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  • 1. AGENDA FOR TODAY Welcome – Simon Rogers The economic forecast – Bryan Finn, Business Economics Ltd A comprehensive analysis of the macro economic factors currently affecting graduate recruitment and summary of predictions for 2013. Changing graduate recruitment algorithms? – Jane Clark, Barclays’Head of Corporate and Investment Banking Campus Recruitment, Europe and Asia & Iain Heath, Head of Graduate Programmes, Centrica AGR monitors its members’ selection criteria and has noticed an upwards trend with the degree class sought. Will the HEAR provide employers with better data on graduate achievements? The old markers are the best – Prof. Adrian Furnham, writer, psychologist & consultant on organisational behaviour ‘Bright, resilient and conscientious’ are the best predictors of educational attainment and they also correlate with success at work. Dump the 2:1 and UCAS points! – Simon Howard, Chairman, Work Group PLC Using a 2:1 as a predictor of success is about as valid as picking Derby winners with a pin. Simon believes that “if it’s more white middle class recruits that you’re after, then probably best stick with it”.
  • 2. Enter one of the nine student judged awardsClosing deadline: 31 January 2013
  • 3. And find out how you didon 3 April 2013 atLondon’s Grosvenor House To buy tickets or a table go to www.targetjobsawards.co.uk or call 020 7061 1927
  • 4. UK economy: GDP growthAnnual % change 6% 4% 2% 0% -2% -4% -6%
  • 5. UK economy: recruitment cycleAnnual % change 6% GDP 20% Recruit 4% 10% 0% 2% -10% 0% -20% -30% -2% -40% -4% -50% -6% -60%
  • 6. UK economy: GDP & recessions GDP Index1021009896 1980s 1990s94 Current929088 1 2 3 4 5 6 7 8 9 10 11 12 13 14 15 16 17 18 19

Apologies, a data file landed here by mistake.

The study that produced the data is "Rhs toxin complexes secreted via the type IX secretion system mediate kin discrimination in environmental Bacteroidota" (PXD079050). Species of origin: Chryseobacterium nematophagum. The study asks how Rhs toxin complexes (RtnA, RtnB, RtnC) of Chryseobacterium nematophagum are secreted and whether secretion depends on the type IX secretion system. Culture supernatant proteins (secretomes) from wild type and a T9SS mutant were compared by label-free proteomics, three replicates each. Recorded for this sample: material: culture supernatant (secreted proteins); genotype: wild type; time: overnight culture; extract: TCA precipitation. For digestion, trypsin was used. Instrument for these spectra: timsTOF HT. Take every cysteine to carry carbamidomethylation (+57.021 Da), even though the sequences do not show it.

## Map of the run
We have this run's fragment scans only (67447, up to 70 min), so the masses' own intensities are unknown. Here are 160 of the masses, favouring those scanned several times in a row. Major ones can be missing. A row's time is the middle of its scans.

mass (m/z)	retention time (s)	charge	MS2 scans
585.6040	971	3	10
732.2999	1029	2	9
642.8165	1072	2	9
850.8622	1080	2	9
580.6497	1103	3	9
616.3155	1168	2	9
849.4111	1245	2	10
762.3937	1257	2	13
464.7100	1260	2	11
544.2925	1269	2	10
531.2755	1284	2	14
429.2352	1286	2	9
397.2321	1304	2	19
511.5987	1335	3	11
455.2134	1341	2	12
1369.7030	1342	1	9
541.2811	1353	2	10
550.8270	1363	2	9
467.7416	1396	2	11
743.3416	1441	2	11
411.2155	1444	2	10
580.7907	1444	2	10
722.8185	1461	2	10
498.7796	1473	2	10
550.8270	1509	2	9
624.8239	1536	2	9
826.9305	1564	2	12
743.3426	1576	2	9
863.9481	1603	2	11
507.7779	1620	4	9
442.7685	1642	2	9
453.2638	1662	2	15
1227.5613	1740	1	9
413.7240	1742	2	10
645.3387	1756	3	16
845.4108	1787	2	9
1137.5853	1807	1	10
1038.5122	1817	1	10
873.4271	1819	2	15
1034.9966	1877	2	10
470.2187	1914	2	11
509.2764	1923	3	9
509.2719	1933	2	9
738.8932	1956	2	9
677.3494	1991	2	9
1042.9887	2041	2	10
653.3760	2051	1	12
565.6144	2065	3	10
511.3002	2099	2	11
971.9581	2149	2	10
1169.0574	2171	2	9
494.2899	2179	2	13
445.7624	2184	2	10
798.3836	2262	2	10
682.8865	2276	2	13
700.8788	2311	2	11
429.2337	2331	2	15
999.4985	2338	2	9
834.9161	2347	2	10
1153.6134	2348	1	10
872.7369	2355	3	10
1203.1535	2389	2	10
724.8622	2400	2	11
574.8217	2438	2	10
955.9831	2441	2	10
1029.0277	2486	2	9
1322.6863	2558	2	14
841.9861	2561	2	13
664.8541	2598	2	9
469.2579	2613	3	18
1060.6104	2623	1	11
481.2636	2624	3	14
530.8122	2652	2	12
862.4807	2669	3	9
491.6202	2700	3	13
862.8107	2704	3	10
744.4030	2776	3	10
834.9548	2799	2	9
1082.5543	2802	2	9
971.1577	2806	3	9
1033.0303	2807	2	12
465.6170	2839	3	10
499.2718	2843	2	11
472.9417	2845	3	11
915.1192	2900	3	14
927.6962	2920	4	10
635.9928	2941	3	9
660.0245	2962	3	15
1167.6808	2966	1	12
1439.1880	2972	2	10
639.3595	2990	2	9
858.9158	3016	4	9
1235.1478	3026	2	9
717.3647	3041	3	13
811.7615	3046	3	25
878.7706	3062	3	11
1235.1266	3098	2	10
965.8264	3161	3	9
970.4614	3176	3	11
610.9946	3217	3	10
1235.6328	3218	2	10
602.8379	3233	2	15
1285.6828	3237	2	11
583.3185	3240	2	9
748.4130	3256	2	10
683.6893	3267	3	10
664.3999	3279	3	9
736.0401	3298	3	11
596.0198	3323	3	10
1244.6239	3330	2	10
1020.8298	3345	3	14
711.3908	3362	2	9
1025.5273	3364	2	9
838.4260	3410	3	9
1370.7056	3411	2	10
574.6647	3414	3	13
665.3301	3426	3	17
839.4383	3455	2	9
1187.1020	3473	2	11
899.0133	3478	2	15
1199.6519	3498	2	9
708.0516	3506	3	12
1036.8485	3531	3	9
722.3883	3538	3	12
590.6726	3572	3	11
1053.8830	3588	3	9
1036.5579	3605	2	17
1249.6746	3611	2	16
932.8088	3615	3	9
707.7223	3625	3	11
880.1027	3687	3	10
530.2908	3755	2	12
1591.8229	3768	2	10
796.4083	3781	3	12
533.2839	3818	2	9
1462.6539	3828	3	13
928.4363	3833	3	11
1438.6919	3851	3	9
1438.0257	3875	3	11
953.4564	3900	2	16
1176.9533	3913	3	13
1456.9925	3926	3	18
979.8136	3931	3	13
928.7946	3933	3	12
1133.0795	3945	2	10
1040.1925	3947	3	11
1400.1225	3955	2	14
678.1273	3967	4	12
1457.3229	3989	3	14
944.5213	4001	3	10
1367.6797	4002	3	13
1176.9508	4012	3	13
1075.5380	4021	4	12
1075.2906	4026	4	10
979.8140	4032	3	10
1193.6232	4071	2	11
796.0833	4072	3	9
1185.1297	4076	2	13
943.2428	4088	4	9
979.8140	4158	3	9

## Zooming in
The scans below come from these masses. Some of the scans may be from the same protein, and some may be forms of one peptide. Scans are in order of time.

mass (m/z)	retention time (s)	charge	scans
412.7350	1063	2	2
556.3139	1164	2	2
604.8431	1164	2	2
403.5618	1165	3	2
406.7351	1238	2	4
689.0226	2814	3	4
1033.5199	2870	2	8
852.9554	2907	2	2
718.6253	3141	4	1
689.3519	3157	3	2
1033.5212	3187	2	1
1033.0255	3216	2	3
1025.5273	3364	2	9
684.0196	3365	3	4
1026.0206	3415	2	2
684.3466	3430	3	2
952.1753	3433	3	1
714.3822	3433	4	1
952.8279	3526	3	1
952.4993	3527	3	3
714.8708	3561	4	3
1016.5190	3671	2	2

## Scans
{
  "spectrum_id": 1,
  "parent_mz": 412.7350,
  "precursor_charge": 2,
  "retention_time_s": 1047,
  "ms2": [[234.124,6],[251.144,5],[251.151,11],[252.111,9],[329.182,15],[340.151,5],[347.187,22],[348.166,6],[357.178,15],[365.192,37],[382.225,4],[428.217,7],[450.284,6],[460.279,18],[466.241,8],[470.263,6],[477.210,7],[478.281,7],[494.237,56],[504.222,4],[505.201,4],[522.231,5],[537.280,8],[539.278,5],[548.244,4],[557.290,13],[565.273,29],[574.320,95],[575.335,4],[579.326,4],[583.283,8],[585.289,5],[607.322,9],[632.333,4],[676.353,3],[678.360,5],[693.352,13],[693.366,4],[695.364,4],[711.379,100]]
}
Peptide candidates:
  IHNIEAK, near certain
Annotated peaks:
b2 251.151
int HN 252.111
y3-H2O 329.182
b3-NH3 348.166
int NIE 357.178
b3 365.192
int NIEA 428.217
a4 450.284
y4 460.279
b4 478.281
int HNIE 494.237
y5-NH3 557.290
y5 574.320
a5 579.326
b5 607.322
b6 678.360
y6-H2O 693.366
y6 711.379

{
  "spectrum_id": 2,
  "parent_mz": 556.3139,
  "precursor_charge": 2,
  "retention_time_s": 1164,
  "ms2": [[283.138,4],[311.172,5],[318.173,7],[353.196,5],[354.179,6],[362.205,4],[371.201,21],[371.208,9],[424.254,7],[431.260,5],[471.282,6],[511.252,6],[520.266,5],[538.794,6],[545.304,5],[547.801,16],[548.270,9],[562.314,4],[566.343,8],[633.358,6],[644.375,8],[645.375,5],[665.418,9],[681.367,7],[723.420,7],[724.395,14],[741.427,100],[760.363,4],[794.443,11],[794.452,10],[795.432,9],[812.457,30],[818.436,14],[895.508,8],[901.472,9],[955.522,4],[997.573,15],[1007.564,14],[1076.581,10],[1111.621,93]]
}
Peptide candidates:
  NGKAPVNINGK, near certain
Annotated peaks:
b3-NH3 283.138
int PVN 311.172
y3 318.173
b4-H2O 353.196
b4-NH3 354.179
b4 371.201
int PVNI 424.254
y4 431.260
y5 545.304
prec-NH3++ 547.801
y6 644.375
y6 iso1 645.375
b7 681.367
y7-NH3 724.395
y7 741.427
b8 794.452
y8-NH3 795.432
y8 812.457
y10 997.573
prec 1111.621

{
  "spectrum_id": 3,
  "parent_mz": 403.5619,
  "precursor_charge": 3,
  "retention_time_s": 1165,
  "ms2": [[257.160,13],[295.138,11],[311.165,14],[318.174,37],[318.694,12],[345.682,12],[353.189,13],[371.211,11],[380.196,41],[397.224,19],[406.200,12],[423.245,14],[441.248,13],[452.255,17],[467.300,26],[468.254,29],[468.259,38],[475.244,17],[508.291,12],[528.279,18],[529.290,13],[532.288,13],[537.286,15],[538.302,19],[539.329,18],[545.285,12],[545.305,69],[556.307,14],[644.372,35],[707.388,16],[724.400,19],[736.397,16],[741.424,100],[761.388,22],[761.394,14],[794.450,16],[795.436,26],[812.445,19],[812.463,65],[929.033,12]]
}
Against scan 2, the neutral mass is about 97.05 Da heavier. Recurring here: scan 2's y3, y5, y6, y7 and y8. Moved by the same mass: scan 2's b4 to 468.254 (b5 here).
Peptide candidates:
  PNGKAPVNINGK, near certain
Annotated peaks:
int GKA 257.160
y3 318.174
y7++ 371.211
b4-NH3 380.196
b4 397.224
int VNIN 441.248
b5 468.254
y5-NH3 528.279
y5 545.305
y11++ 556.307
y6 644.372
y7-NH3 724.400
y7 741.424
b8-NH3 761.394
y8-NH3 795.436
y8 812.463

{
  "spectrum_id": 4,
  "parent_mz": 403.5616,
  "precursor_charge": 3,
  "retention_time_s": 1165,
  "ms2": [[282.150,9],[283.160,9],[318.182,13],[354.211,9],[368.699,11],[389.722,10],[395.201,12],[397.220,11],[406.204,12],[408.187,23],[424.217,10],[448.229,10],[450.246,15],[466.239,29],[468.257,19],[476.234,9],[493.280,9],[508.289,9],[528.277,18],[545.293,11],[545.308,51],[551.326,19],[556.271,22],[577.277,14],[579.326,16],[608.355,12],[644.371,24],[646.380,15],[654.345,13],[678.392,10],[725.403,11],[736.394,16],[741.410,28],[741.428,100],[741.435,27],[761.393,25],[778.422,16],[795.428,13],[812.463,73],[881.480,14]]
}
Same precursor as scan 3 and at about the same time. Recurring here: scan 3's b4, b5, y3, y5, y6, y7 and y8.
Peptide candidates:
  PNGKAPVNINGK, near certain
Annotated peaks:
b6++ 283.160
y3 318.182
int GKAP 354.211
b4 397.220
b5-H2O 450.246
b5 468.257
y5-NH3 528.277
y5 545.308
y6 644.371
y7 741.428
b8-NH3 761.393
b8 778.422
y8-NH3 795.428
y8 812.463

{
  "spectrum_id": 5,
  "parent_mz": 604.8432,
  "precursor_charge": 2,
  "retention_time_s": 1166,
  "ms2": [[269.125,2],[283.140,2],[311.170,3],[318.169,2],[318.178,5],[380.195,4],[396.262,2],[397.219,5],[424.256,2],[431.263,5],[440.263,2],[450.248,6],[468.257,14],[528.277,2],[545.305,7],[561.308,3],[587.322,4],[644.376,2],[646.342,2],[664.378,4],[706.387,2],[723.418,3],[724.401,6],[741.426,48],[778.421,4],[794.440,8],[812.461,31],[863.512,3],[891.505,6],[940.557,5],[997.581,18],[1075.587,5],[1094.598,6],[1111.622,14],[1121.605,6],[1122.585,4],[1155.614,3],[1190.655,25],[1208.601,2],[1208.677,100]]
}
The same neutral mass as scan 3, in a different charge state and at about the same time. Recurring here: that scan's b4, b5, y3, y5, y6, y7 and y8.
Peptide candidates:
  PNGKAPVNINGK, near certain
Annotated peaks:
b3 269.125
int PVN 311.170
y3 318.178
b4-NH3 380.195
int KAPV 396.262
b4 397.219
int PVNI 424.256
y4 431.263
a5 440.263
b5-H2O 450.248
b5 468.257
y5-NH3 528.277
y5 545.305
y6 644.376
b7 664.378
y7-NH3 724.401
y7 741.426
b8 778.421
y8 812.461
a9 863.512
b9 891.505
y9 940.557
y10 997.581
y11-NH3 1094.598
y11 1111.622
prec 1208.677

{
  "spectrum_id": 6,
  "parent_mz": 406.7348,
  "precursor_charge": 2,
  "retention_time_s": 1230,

• 7. World economy: oil prices$ per barrel 130 120 110 100 90 80 70 60 50 40 30 20 10 0
  • 8. UK economy: share pricesFTSE 100 7,000 6,500 6,000 5,500 5,000 4,500 4,000 3,500
  • 9. UK economy: retail sales Annual % change10%8%6%4%2%0%-2%-4%-6%
  • 10. UK economy: house pricesAnnual % change 30% 25% 20% 15% 10% 5% 0% -5% -10% -15% -20% -25%
  • 11. UK economy: consumer confidenceBalance 10 5 0 -5 -10 -15 -20 -25 -30 -35 -40
  • 12. UK economy: unemployment% of workforce 9.0 8.5 8.0 7.5 7.0 6.5 6.0 5.5 5.0 4.5 4.0
  • 13. UK economy: job vacancies000s 750 700 650 600 550 500 450 400
  • 14. UK economy: cost of labour
  • 15. UK economy: job vacancies bysectorAnnual % change Aug-Oct 2012 Construction Education Hospitality Health & social Services Retail&Dist Public admin Man Administration Transport Professional Entertainment Financial Info & Comms -30% -20% -10% 0% 10% 20% 30% 40% 50%
  • 16. UK economy: new graduate unemployment% of graduate workforce, 0-2 years
  • 17. Future prospects: GDPforecasts 3.5% 3.0% 2.5% 2.0% 1.5% 1.0% 0.5% 0.0% 2012 -0.5% 2013 -1.0% -1.5% -2.0%
  • 18. UK economy: new graduate unemployment% of graduate workforce, 0-2 years 20 18 16 14 12 10 2011 2012 2013 2014 2015 2016